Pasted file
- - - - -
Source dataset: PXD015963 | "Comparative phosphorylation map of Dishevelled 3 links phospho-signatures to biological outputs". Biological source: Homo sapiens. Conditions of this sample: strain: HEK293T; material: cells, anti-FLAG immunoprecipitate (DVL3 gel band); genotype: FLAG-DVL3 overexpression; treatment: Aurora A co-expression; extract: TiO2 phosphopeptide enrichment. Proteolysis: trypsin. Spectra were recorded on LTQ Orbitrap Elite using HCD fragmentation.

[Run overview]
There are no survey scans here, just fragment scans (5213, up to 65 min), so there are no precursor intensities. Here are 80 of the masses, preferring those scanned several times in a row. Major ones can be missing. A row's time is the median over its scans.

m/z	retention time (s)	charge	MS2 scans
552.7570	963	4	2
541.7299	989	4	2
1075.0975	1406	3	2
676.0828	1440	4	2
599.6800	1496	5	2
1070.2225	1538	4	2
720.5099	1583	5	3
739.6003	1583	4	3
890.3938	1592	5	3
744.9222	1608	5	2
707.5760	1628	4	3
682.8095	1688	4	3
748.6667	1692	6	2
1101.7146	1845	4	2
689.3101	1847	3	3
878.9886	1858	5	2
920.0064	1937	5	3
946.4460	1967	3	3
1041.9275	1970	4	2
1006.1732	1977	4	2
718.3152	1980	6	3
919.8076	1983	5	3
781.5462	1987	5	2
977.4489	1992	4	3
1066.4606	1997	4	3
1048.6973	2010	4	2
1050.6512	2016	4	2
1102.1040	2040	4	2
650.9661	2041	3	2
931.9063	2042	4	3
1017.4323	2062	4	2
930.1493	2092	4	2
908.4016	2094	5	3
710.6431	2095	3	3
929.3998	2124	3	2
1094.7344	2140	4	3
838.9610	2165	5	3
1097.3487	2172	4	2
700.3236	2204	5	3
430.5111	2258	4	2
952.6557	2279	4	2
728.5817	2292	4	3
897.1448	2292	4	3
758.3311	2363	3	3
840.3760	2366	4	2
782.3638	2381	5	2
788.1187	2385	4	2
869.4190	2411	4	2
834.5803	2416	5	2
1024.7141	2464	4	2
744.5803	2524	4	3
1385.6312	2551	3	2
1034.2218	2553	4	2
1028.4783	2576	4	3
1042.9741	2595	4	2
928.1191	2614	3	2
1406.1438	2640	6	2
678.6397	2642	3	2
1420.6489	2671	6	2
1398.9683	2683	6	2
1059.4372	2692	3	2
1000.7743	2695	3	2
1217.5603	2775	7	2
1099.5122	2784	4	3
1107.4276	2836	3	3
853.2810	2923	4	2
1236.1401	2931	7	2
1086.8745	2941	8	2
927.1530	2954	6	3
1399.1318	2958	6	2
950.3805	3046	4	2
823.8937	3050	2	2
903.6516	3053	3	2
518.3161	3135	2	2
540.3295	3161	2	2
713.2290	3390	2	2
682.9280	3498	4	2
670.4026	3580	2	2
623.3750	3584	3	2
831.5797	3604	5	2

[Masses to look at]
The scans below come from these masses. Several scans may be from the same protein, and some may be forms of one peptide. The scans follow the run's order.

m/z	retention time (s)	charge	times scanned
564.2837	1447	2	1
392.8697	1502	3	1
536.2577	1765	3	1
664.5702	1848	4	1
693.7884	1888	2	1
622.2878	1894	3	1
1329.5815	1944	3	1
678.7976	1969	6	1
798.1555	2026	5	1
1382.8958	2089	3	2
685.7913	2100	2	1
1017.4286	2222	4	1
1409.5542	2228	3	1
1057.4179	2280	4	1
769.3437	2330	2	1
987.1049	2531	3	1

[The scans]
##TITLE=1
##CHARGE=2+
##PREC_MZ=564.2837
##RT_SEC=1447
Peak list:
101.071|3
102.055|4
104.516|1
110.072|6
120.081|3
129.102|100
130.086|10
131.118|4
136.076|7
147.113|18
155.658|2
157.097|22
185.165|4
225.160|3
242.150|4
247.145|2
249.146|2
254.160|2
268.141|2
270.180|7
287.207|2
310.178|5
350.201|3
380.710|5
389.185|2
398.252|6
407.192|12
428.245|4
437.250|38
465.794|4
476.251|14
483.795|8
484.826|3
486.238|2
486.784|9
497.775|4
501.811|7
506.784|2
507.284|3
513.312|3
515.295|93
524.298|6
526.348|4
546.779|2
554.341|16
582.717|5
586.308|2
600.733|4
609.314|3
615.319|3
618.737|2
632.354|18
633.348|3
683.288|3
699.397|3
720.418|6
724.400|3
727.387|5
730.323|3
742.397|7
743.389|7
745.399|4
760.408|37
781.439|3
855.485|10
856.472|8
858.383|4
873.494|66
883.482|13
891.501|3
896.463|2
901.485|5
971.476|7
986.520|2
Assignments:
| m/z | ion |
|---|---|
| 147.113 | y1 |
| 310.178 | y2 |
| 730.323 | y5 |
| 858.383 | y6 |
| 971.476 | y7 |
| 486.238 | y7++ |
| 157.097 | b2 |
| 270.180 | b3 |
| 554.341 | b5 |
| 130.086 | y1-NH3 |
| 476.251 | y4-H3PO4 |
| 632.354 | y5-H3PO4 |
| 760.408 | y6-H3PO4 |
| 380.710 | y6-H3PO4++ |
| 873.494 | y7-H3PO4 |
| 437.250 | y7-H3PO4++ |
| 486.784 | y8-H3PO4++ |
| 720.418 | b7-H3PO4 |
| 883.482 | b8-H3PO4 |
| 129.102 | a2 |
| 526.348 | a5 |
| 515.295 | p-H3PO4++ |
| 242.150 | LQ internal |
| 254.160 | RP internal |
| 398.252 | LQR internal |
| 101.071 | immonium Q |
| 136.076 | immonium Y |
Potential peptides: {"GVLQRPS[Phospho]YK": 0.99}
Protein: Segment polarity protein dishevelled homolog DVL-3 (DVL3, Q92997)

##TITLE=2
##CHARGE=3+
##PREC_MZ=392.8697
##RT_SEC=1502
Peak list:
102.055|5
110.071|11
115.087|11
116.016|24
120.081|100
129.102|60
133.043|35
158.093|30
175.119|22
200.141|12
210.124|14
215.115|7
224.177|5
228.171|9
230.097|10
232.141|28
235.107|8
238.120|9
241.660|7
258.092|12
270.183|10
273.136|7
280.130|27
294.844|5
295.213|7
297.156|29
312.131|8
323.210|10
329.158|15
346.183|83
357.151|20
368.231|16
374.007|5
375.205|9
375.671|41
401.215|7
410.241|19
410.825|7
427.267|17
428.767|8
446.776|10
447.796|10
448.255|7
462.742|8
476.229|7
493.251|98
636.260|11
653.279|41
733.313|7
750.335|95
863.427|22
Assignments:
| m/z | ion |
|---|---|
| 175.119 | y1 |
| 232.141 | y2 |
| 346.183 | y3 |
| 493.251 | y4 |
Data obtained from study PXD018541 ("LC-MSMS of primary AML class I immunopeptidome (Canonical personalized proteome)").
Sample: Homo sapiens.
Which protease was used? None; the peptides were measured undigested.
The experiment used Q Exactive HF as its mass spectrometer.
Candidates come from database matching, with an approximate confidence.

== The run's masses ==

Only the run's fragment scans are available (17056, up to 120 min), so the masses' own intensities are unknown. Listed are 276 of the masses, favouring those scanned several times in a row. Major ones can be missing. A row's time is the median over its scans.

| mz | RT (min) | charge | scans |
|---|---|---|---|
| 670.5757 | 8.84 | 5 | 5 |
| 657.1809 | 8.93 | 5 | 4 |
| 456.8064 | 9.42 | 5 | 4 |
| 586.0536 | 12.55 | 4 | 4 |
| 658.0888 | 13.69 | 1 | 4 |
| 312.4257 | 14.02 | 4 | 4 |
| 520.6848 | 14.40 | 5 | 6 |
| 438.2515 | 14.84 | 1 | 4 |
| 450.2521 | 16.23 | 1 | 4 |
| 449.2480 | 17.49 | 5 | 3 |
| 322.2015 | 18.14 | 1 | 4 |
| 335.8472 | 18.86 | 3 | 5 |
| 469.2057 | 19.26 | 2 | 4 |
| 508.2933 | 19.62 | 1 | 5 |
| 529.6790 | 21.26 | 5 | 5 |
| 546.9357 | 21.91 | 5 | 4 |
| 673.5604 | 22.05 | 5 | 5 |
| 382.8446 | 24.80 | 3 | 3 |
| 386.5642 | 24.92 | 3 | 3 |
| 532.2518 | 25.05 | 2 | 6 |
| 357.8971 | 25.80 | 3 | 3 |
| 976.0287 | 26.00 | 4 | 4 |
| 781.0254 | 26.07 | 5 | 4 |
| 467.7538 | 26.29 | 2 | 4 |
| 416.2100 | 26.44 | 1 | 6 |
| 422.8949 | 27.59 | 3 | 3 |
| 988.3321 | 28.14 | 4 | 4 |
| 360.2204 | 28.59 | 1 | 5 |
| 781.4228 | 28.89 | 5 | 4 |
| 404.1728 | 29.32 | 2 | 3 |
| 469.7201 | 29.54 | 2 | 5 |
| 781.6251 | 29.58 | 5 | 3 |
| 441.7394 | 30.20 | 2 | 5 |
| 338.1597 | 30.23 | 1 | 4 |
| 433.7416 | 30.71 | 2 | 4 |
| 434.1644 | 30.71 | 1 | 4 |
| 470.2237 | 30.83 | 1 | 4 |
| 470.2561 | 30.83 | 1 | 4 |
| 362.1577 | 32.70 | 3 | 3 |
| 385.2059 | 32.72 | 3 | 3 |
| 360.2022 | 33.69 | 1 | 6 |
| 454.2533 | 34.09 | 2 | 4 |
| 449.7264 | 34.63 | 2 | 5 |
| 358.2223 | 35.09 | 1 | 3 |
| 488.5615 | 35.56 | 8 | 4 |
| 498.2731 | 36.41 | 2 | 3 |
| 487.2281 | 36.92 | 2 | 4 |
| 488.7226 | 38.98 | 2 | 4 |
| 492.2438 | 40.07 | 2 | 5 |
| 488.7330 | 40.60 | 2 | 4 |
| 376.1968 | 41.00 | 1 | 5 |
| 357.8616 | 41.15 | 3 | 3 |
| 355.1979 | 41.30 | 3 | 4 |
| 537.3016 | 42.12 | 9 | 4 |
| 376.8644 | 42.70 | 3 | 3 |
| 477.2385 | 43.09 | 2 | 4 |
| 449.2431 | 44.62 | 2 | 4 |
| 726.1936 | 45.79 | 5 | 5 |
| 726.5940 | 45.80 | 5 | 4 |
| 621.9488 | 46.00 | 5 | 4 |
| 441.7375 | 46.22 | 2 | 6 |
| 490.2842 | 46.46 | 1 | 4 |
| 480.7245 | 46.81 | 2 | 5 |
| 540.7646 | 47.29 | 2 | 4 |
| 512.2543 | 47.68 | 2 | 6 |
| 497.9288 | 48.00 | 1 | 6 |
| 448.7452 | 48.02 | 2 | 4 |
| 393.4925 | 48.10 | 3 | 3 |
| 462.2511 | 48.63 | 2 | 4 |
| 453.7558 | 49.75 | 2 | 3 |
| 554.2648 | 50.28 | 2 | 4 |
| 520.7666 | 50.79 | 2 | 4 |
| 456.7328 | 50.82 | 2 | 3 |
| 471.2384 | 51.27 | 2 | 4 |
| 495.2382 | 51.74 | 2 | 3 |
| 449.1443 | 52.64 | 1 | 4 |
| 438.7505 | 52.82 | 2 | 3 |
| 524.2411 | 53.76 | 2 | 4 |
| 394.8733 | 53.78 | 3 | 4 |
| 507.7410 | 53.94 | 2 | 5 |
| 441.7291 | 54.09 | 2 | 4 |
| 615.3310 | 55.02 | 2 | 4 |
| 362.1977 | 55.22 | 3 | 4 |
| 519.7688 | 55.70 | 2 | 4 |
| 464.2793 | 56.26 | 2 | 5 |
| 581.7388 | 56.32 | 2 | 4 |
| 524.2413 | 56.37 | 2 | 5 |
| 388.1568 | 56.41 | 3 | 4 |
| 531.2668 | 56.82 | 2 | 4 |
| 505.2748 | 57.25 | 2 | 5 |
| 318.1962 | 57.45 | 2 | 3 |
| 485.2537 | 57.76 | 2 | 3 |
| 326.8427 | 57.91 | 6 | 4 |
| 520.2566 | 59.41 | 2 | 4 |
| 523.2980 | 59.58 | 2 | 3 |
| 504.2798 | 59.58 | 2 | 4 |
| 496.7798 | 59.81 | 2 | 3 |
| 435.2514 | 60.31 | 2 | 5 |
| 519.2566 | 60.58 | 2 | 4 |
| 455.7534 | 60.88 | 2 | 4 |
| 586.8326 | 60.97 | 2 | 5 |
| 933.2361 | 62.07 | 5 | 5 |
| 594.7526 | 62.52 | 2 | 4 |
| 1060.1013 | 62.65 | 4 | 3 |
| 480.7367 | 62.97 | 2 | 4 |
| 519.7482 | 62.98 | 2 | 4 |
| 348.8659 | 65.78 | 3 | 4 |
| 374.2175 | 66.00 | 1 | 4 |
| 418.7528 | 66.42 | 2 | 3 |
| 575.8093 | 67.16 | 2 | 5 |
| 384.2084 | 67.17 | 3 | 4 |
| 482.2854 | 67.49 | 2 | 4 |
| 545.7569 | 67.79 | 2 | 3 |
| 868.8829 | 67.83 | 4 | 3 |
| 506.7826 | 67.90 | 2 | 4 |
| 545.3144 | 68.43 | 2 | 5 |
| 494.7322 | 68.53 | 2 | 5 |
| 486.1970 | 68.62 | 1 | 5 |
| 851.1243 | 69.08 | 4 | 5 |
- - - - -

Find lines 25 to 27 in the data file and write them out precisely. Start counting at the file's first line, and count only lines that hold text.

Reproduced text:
718.3152	1980	6	3
919.8076	1983	5	3
781.5462	1987	5	2